Weak sales trend hits Dick’s Sporting Goods
The CEO of Dick's Sporting Goods said strong back-to-school sales couldn't help his company recover from a slowdown in consumer spending in the third quarter.
For the third quarter ended Oct. 31, Dick's reported a 0.7% increase in same-store sales. Earnings were $47.2 million, or 41 cents a share, compared with $49.2 million, or 41 cents a share, in the same period a year ago. Revenue rose 7.6% to $1.64 billion.
"Our positive same-store sales for the quarter reflected a strong back-to-school selling season tempered by slowing trends later in the quarter. Strength in athletic footwear, accessories and athletic apparel was moderated by the impact of record warm weather in more seasonal categories," said Edward W. Stack, chairman and CEO. "With strong operational discipline, we generated earnings per share within our guided range."
The company said inventory was up 13.1% year over year, and that it is working with its vendors to reduce its exposure to slow-selling merchandise by returning product, canceling orders and securing markdown allowances.
"As we look to the fourth quarter, we anticipate a more promotional environment. Our focus will be to actively manage our inventory levels, while continuing to take the appropriate actions to win share and strengthen our business for the long term."
Dick's says e-commerce penetration for the third quarter was 8% of total net sales, compared to 7.3% during third quarter 2014.
For the fourth quarter, Dick's is forecasting earnings in the range of $1.10 to $1.25, compared with $1.30 in the prior year. Same-store sales are projected in a range of down 2% to up 1%, compared with an increase of 3.4% in the same period a year ago.
In the third quarter, the company opened 27 new Dick's Sporting Goods stores and seven new Field & Stream stores. The company now operates 645 Dick's Sporting Goods stores, 75 Golf Galaxy stores and 19 Field & Stream stores.
Walmart U.S. is Q3 bright spot
Despite weak overall sales growth and an expected decline in third quarter profits, Walmart’s third quarter results offered reasons for the company to be optimistic and for competitors to be concerned.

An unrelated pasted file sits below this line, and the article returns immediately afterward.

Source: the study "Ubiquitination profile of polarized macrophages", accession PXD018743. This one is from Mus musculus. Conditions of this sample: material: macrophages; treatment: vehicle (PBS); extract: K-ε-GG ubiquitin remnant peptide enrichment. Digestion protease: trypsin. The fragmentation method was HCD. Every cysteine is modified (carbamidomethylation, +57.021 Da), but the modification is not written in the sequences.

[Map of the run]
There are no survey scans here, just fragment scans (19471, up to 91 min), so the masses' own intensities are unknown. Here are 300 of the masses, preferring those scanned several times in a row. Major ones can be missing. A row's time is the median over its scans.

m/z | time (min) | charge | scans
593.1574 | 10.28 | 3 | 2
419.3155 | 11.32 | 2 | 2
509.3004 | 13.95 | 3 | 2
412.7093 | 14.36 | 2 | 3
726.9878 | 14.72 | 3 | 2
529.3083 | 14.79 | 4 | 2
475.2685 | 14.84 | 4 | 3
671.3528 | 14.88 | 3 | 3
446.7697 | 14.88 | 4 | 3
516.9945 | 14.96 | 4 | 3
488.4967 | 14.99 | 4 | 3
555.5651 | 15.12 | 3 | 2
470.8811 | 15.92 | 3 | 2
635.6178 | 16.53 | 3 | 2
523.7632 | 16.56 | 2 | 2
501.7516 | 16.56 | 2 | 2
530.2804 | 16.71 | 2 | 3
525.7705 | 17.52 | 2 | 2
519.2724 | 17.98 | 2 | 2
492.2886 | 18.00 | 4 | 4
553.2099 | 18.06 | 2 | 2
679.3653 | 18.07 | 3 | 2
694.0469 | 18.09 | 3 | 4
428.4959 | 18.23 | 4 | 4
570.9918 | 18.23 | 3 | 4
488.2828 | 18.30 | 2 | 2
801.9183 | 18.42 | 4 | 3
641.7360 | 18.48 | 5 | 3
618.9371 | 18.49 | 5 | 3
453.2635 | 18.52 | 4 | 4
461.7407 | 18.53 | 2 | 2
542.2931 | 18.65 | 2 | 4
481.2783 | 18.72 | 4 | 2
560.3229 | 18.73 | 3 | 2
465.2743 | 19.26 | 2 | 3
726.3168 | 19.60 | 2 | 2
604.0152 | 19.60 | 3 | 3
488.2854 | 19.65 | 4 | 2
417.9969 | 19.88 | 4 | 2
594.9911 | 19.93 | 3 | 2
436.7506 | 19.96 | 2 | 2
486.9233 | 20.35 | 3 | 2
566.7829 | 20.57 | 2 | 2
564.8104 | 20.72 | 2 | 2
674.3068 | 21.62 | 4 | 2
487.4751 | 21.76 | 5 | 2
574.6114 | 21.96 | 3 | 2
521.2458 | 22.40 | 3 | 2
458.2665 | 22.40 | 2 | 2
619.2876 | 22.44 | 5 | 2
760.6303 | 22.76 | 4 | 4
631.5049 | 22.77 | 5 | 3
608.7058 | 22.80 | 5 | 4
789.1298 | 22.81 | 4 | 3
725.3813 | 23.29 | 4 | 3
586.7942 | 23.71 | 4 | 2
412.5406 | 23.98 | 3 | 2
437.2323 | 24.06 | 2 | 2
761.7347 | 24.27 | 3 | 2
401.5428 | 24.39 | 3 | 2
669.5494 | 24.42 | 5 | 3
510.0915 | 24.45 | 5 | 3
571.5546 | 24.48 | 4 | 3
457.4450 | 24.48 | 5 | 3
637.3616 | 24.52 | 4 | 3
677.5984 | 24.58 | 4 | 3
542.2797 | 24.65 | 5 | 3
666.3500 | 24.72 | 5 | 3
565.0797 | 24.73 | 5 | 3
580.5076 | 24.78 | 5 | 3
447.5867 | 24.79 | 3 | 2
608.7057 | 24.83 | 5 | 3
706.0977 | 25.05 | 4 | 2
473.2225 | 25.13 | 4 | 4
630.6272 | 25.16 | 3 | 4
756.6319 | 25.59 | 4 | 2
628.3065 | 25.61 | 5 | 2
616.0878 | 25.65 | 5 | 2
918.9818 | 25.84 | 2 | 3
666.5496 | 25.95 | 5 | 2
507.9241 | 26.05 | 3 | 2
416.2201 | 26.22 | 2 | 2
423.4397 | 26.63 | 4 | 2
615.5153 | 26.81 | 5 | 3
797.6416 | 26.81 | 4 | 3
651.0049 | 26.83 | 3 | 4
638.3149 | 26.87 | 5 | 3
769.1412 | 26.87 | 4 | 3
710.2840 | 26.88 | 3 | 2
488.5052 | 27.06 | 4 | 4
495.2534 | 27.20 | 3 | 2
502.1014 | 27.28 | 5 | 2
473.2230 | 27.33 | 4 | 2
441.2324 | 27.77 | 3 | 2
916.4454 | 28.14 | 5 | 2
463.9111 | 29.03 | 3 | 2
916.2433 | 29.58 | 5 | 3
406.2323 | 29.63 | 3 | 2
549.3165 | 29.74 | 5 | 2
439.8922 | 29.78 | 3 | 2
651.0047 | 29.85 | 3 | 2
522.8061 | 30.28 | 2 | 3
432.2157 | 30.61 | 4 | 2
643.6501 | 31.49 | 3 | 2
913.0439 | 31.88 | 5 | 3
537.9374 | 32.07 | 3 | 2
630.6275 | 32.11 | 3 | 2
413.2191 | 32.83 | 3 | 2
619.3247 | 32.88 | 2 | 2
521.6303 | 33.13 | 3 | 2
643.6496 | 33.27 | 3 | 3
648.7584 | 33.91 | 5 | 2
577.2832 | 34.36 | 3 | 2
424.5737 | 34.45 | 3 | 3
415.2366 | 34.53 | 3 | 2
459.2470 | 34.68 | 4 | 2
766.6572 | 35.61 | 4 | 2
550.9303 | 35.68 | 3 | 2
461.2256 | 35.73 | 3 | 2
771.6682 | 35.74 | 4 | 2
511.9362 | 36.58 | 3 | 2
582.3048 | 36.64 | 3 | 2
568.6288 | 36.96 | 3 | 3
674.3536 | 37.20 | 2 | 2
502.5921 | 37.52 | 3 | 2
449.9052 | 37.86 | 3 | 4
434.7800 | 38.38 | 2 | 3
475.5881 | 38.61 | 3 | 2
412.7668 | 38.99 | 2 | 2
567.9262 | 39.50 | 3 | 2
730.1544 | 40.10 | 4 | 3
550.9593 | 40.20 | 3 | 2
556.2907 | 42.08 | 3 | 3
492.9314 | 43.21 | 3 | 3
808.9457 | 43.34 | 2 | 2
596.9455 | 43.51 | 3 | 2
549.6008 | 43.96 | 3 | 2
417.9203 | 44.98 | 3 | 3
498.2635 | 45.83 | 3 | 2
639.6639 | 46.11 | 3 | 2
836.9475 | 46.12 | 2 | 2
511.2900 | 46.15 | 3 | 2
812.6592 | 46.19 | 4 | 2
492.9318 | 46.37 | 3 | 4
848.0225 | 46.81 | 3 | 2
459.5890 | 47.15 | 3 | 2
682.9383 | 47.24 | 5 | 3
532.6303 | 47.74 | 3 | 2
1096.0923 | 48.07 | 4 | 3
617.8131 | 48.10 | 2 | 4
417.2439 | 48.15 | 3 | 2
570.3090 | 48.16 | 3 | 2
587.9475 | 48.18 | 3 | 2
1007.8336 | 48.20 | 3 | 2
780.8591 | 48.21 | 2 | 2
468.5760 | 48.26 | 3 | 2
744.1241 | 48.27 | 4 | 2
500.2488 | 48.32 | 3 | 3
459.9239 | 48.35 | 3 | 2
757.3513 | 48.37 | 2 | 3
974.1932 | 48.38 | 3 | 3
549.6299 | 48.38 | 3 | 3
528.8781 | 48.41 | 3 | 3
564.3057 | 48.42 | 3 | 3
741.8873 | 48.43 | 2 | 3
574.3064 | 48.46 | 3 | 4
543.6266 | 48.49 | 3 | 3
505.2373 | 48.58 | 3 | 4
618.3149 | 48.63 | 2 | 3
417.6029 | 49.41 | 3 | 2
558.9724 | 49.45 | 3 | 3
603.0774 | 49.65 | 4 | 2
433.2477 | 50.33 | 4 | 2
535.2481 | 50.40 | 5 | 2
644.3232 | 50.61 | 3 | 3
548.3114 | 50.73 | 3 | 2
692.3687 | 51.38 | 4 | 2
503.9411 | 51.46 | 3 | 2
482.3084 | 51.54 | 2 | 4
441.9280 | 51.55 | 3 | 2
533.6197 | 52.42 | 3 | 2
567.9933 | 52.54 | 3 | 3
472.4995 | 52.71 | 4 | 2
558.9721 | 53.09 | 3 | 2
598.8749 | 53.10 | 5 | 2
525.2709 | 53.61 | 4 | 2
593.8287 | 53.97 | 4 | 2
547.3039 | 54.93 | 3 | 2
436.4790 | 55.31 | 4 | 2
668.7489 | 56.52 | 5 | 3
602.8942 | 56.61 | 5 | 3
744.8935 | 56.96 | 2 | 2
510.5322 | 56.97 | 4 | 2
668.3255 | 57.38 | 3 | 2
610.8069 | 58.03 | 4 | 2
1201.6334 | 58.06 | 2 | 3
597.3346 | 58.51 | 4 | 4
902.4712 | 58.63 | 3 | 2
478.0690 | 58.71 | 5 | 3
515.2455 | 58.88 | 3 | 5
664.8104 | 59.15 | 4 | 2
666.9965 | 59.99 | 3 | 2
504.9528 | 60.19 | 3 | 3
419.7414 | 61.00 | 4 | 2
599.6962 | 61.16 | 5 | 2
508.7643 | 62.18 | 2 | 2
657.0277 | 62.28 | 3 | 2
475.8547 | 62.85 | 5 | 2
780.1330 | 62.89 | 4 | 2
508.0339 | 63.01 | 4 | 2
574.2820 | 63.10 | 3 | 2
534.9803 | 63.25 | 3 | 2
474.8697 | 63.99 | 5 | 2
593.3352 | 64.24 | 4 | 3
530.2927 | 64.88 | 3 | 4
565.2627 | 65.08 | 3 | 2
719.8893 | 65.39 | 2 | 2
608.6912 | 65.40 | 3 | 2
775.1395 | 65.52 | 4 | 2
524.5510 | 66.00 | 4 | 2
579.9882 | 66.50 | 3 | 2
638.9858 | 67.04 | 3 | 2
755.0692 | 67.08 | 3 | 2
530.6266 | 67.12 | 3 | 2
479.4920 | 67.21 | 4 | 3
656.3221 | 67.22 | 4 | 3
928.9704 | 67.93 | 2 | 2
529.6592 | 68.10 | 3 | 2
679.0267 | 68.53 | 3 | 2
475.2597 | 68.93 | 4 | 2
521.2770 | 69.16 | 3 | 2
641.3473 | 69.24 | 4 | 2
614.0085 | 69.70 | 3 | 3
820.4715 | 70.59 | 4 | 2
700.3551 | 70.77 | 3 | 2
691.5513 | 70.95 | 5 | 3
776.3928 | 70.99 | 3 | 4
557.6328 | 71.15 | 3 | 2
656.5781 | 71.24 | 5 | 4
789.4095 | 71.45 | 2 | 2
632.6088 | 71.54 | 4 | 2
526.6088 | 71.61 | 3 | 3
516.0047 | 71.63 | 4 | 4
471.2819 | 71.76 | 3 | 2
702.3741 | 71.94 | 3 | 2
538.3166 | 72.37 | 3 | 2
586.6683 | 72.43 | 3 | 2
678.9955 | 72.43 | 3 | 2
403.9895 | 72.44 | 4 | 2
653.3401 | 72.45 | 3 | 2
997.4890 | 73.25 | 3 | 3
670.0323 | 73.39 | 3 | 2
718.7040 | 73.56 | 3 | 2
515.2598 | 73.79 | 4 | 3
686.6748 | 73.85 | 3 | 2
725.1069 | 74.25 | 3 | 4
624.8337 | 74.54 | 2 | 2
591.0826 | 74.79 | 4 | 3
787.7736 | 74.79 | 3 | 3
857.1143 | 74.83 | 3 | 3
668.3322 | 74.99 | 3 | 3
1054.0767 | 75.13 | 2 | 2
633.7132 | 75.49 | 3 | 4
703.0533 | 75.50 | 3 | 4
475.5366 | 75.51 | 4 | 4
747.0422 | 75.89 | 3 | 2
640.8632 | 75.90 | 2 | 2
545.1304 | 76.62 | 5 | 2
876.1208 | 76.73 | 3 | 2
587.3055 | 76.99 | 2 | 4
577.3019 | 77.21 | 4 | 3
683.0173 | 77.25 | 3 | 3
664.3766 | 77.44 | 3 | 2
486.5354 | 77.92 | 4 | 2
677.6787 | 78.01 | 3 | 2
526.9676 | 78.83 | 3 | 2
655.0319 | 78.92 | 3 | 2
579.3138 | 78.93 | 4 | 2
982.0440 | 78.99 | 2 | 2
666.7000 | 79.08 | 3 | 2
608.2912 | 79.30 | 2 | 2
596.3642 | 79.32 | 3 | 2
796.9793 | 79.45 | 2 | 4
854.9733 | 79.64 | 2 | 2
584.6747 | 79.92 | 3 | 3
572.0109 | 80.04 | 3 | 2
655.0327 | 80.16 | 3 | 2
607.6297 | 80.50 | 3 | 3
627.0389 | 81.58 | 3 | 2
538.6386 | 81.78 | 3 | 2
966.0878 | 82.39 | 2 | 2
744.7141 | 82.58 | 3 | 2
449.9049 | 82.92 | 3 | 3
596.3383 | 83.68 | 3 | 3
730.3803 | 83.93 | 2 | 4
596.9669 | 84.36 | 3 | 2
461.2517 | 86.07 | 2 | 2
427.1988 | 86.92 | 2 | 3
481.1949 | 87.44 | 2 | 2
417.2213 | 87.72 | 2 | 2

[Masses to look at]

The company’s overall performance was uneven with sales growing at the massive U.S. stores division increasing 3.8% to $72.7 billion, but operating profits declining 8.6% to $4.5 billion. Same-store sales increased 1.5% on top of a 0.5% increase the prior year, marking the fifth consecutive quarter of comp growth. Especially strong same-store sales of 8% were generated by Walmart’s smaller format Neighborhood market stores.
The company’s international division was negatively affected by a strengthening of the U.S. dollar. Walmart International sales declined 11.4% to $29.8 billion and operating profits fell 6.4% to $1.3 billion. However, excluding the effects of currency fluctuations, Walmart International sales increased 3.2% to $34.7 billion. Sam’s Club’s total sales, negatively affected by lower year over year fuel prices, declined 2.2% to $14 billion. Excluding fuel, same-store sales advanced a meager 0.4% on top of a similar gain the prior year. Sam’s operating profits increased 9.3% to $539 million.
"We are pleased with the continued sales growth in Walmart U.S. and in our international business. Strong traffic and our fifth consecutive quarter of positive comps in Walmart U.S. stores show we are taking the right steps to win with customers,” said Doug McMillon, president and CEO of Wal-Mart Stores, Inc. “Although we still have work to do, we are positioning for sustainable growth through investments in people and technology to deliver a seamless shopping experience at scale."